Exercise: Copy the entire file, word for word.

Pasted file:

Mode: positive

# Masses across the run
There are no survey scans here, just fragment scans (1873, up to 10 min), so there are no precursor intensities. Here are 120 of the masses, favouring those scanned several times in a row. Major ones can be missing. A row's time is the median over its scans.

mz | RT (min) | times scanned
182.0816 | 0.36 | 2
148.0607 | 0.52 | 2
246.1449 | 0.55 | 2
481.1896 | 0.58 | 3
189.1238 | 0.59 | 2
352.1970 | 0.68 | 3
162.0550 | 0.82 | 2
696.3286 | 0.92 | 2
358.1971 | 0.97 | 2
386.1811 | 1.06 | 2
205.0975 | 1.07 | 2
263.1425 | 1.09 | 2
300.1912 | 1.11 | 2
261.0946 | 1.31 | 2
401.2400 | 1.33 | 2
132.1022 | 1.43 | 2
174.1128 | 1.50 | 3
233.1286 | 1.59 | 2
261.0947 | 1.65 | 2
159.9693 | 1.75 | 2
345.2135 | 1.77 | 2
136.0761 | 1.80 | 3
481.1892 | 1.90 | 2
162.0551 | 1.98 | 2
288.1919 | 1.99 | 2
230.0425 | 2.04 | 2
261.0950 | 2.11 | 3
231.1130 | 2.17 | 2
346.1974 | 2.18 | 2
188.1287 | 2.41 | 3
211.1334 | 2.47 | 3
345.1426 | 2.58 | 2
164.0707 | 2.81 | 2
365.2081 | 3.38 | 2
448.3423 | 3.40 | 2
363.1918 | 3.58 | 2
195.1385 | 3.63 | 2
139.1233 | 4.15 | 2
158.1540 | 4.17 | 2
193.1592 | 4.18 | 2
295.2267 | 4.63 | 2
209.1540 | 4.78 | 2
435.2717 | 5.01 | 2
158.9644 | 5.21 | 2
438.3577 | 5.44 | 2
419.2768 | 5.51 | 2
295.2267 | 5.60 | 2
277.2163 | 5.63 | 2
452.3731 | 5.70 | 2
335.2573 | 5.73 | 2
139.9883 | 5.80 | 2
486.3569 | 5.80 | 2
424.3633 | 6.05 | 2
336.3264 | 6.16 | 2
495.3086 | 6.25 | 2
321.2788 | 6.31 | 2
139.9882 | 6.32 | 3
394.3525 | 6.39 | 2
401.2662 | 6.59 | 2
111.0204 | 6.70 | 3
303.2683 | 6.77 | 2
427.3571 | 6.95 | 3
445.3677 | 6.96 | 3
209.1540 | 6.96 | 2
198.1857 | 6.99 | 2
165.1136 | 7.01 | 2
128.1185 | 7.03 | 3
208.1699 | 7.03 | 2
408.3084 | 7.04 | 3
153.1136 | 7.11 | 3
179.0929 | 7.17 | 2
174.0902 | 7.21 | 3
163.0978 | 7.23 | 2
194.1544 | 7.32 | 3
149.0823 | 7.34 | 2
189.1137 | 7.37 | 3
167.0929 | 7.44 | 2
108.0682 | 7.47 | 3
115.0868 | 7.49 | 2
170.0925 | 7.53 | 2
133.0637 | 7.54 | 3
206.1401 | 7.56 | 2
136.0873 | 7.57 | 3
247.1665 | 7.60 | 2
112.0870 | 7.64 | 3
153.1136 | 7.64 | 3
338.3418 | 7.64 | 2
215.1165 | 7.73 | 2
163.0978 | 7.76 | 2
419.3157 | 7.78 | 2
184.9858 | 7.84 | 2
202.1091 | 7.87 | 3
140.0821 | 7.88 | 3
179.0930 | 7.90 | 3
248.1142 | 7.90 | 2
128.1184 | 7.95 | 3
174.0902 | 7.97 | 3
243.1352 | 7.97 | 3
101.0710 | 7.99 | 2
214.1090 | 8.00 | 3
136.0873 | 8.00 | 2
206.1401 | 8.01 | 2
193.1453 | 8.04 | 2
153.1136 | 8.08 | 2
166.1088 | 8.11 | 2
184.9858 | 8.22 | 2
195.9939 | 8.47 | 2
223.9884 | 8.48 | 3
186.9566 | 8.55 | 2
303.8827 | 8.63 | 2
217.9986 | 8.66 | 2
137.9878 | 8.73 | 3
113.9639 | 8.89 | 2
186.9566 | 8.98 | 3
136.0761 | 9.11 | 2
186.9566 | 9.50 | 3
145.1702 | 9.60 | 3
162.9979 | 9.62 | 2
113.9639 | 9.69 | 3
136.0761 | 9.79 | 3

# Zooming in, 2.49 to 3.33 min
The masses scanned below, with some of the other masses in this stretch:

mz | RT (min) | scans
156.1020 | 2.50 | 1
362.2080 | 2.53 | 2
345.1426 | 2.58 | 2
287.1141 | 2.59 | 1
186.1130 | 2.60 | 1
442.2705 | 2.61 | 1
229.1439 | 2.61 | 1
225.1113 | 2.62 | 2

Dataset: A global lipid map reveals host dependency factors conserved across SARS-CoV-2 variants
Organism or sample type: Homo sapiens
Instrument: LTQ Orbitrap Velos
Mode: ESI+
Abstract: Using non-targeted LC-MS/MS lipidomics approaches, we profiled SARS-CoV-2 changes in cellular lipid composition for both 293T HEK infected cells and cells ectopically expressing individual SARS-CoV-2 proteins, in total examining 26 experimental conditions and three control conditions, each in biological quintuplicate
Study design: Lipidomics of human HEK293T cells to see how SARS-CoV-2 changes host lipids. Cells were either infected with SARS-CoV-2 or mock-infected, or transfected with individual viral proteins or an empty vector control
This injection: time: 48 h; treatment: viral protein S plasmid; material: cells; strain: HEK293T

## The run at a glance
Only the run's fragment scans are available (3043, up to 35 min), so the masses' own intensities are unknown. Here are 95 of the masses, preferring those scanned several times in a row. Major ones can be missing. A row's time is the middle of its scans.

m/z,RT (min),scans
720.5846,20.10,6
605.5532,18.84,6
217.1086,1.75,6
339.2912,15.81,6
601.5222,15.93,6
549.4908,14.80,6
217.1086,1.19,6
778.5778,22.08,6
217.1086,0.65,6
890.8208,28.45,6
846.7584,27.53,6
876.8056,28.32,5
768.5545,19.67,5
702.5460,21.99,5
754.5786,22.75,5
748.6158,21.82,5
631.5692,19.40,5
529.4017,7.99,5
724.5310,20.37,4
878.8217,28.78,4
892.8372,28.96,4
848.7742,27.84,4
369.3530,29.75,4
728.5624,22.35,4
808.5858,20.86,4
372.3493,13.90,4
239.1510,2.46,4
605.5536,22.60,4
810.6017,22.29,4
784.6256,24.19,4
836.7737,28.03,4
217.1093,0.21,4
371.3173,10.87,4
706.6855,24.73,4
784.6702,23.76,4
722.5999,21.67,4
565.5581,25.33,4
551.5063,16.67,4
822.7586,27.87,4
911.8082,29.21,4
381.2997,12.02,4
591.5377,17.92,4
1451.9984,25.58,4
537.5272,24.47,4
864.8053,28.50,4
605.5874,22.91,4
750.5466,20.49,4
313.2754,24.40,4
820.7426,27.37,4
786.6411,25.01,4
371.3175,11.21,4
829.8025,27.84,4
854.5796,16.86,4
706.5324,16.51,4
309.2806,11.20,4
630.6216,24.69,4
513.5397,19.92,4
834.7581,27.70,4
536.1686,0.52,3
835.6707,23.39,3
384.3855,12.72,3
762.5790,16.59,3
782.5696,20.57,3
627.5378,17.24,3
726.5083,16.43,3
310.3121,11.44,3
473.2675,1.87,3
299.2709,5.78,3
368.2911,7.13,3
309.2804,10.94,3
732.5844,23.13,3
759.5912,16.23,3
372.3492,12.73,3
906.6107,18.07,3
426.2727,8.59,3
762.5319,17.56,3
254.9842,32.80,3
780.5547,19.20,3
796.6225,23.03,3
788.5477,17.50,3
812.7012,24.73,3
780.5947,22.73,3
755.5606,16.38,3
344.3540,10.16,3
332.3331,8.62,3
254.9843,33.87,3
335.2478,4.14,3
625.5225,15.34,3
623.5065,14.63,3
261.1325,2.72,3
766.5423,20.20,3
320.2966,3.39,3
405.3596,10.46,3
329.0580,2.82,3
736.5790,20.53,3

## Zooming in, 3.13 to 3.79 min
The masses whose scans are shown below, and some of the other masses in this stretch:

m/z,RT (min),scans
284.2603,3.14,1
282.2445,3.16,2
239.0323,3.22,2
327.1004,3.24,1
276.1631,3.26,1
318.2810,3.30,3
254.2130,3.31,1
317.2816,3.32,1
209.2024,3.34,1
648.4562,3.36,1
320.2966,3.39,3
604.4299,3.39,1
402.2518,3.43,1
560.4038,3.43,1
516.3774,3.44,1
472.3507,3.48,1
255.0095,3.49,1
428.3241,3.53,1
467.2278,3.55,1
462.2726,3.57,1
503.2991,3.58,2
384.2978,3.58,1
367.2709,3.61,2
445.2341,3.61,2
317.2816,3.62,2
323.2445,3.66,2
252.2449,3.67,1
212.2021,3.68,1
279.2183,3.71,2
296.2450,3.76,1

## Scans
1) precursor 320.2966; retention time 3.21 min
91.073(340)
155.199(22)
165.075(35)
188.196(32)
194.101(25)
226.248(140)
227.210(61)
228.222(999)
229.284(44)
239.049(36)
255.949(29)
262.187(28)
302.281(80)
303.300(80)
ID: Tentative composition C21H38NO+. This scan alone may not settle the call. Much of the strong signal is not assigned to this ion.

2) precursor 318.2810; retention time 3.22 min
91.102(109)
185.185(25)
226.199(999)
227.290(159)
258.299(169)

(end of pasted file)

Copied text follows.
Mode: positive

# Masses across the run
There are no survey scans here, just fragment scans (1873, up to 10 min), so there are no precursor intensities. Here are 120 of the masses, favouring those scanned several times in a row. Major ones can be missing. A row's time is the median over its scans.

mz | RT (min) | times scanned
182.0816 | 0.36 | 2
148.0607 | 0.52 | 2
246.1449 | 0.55 | 2
481.1896 | 0.58 | 3
189.1238 | 0.59 | 2
352.1970 | 0.68 | 3
162.0550 | 0.82 | 2
696.3286 | 0.92 | 2
358.1971 | 0.97 | 2
386.1811 | 1.06 | 2
205.0975 | 1.07 | 2
263.1425 | 1.09 | 2
300.1912 | 1.11 | 2
261.0946 | 1.31 | 2
401.2400 | 1.33 | 2
132.1022 | 1.43 | 2
174.1128 | 1.50 | 3
233.1286 | 1.59 | 2
261.0947 | 1.65 | 2
159.9693 | 1.75 | 2
345.2135 | 1.77 | 2
136.0761 | 1.80 | 3
481.1892 | 1.90 | 2
162.0551 | 1.98 | 2
288.1919 | 1.99 | 2
230.0425 | 2.04 | 2
261.0950 | 2.11 | 3
231.1130 | 2.17 | 2
346.1974 | 2.18 | 2
188.1287 | 2.41 | 3
211.1334 | 2.47 | 3
345.1426 | 2.58 | 2
164.0707 | 2.81 | 2
365.2081 | 3.38 | 2
448.3423 | 3.40 | 2
363.1918 | 3.58 | 2
195.1385 | 3.63 | 2
139.1233 | 4.15 | 2
158.1540 | 4.17 | 2
193.1592 | 4.18 | 2
295.2267 | 4.63 | 2
209.1540 | 4.78 | 2
435.2717 | 5.01 | 2
158.9644 | 5.21 | 2
438.3577 | 5.44 | 2
419.2768 | 5.51 | 2
295.2267 | 5.60 | 2
277.2163 | 5.63 | 2
452.3731 | 5.70 | 2
335.2573 | 5.73 | 2
139.9883 | 5.80 | 2
486.3569 | 5.80 | 2
424.3633 | 6.05 | 2
336.3264 | 6.16 | 2
495.3086 | 6.25 | 2
321.2788 | 6.31 | 2
139.9882 | 6.32 | 3
394.3525 | 6.39 | 2
401.2662 | 6.59 | 2
111.0204 | 6.70 | 3
303.2683 | 6.77 | 2
427.3571 | 6.95 | 3
445.3677 | 6.96 | 3
209.1540 | 6.96 | 2
198.1857 | 6.99 | 2
165.1136 | 7.01 | 2
128.1185 | 7.03 | 3
208.1699 | 7.03 | 2
408.3084 | 7.04 | 3
153.1136 | 7.11 | 3
179.0929 | 7.17 | 2
174.0902 | 7.21 | 3
163.0978 | 7.23 | 2
194.1544 | 7.32 | 3
149.0823 | 7.34 | 2
189.1137 | 7.37 | 3
167.0929 | 7.44 | 2
108.0682 | 7.47 | 3
115.0868 | 7.49 | 2
170.0925 | 7.53 | 2
133.0637 | 7.54 | 3
206.1401 | 7.56 | 2
136.0873 | 7.57 | 3
247.1665 | 7.60 | 2
112.0870 | 7.64 | 3
153.1136 | 7.64 | 3
338.3418 | 7.64 | 2
215.1165 | 7.73 | 2
163.0978 | 7.76 | 2
419.3157 | 7.78 | 2
184.9858 | 7.84 | 2
202.1091 | 7.87 | 3
140.0821 | 7.88 | 3
179.0930 | 7.90 | 3
248.1142 | 7.90 | 2
128.1184 | 7.95 | 3
174.0902 | 7.97 | 3
243.1352 | 7.97 | 3
101.0710 | 7.99 | 2
214.1090 | 8.00 | 3
136.0873 | 8.00 | 2
206.1401 | 8.01 | 2
193.1453 | 8.04 | 2
153.1136 | 8.08 | 2
166.1088 | 8.11 | 2
184.9858 | 8.22 | 2
195.9939 | 8.47 | 2
223.9884 | 8.48 | 3
186.9566 | 8.55 | 2
303.8827 | 8.63 | 2
217.9986 | 8.66 | 2
137.9878 | 8.73 | 3
113.9639 | 8.89 | 2
186.9566 | 8.98 | 3
136.0761 | 9.11 | 2
186.9566 | 9.50 | 3
145.1702 | 9.60 | 3
162.9979 | 9.62 | 2
113.9639 | 9.69 | 3
136.0761 | 9.79 | 3

# Zooming in, 2.49 to 3.33 min
The masses scanned below, with some of the other masses in this stretch:

mz | RT (min) | scans
156.1020 | 2.50 | 1
362.2080 | 2.53 | 2
345.1426 | 2.58 | 2
287.1141 | 2.59 | 1
186.1130 | 2.60 | 1
442.2705 | 2.61 | 1
229.1439 | 2.61 | 1
225.1113 | 2.62 | 2

Dataset: A global lipid map reveals host dependency factors conserved across SARS-CoV-2 variants
Organism or sample type: Homo sapiens
Instrument: LTQ Orbitrap Velos
Mode: ESI+
Abstract: Using non-targeted LC-MS/MS lipidomics approaches, we profiled SARS-CoV-2 changes in cellular lipid composition for both 293T HEK infected cells and cells ectopically expressing individual SARS-CoV-2 proteins, in total examining 26 experimental conditions and three control conditions, each in biological quintuplicate
Study design: Lipidomics of human HEK293T cells to see how SARS-CoV-2 changes host lipids. Cells were either infected with SARS-CoV-2 or mock-infected, or transfected with individual viral proteins or an empty vector control
This injection: time: 48 h; treatment: viral protein S plasmid; material: cells; strain: HEK293T

## The run at a glance
Only the run's fragment scans are available (3043, up to 35 min), so the masses' own intensities are unknown. Here are 95 of the masses, preferring those scanned several times in a row. Major ones can be missing. A row's time is the middle of its scans.

m/z,RT (min),scans
720.5846,20.10,6
605.5532,18.84,6
217.1086,1.75,6
339.2912,15.81,6
601.5222,15.93,6
549.4908,14.80,6
217.1086,1.19,6
778.5778,22.08,6
217.1086,0.65,6
890.8208,28.45,6
846.7584,27.53,6
876.8056,28.32,5
768.5545,19.67,5
702.5460,21.99,5
754.5786,22.75,5
748.6158,21.82,5
631.5692,19.40,5
529.4017,7.99,5
724.5310,20.37,4
878.8217,28.78,4
892.8372,28.96,4
848.7742,27.84,4
369.3530,29.75,4
728.5624,22.35,4
808.5858,20.86,4
372.3493,13.90,4
239.1510,2.46,4
605.5536,22.60,4
810.6017,22.29,4
784.6256,24.19,4
836.7737,28.03,4
217.1093,0.21,4
371.3173,10.87,4
706.6855,24.73,4
784.6702,23.76,4
722.5999,21.67,4
565.5581,25.33,4
551.5063,16.67,4
822.7586,27.87,4
911.8082,29.21,4
381.2997,12.02,4
591.5377,17.92,4
1451.9984,25.58,4
537.5272,24.47,4
864.8053,28.50,4
605.5874,22.91,4
750.5466,20.49,4
313.2754,24.40,4
820.7426,27.37,4
786.6411,25.01,4
371.3175,11.21,4
829.8025,27.84,4
854.5796,16.86,4
706.5324,16.51,4
309.2806,11.20,4
630.6216,24.69,4
513.5397,19.92,4
834.7581,27.70,4
536.1686,0.52,3
835.6707,23.39,3
384.3855,12.72,3
762.5790,16.59,3
782.5696,20.57,3
627.5378,17.24,3
726.5083,16.43,3
310.3121,11.44,3
473.2675,1.87,3
299.2709,5.78,3
368.2911,7.13,3
309.2804,10.94,3
732.5844,23.13,3
759.5912,16.23,3
372.3492,12.73,3
906.6107,18.07,3
426.2727,8.59,3
762.5319,17.56,3
254.9842,32.80,3
780.5547,19.20,3
796.6225,23.03,3
788.5477,17.50,3
812.7012,24.73,3
780.5947,22.73,3
755.5606,16.38,3
344.3540,10.16,3
332.3331,8.62,3
254.9843,33.87,3
335.2478,4.14,3
625.5225,15.34,3
623.5065,14.63,3
261.1325,2.72,3
766.5423,20.20,3
320.2966,3.39,3
405.3596,10.46,3
329.0580,2.82,3
736.5790,20.53,3

## Zooming in, 3.13 to 3.79 min
The masses whose scans are shown below, and some of the other masses in this stretch:

m/z,RT (min),scans
284.2603,3.14,1
282.2445,3.16,2
239.0323,3.22,2
327.1004,3.24,1
276.1631,3.26,1
318.2810,3.30,3
254.2130,3.31,1
317.2816,3.32,1
209.2024,3.34,1
648.4562,3.36,1
320.2966,3.39,3
604.4299,3.39,1
402.2518,3.43,1
560.4038,3.43,1
516.3774,3.44,1
472.3507,3.48,1
255.0095,3.49,1
428.3241,3.53,1
467.2278,3.55,1
462.2726,3.57,1
503.2991,3.58,2
384.2978,3.58,1
367.2709,3.61,2
445.2341,3.61,2
317.2816,3.62,2
323.2445,3.66,2
252.2449,3.67,1
212.2021,3.68,1
279.2183,3.71,2
296.2450,3.76,1

## Scans
1) precursor 320.2966; retention time 3.21 min
91.073(340)
155.199(22)
165.075(35)
188.196(32)
194.101(25)
226.248(140)
227.210(61)
228.222(999)
229.284(44)
239.049(36)
255.949(29)
262.187(28)
302.281(80)
303.300(80)
ID: Tentative composition C21H38NO+. This scan alone may not settle the call. Much of the strong signal is not assigned to this ion.

2) precursor 318.2810; retention time 3.22 min
91.102(109)
185.185(25)
226.199(999)
227.290(159)
258.299(169)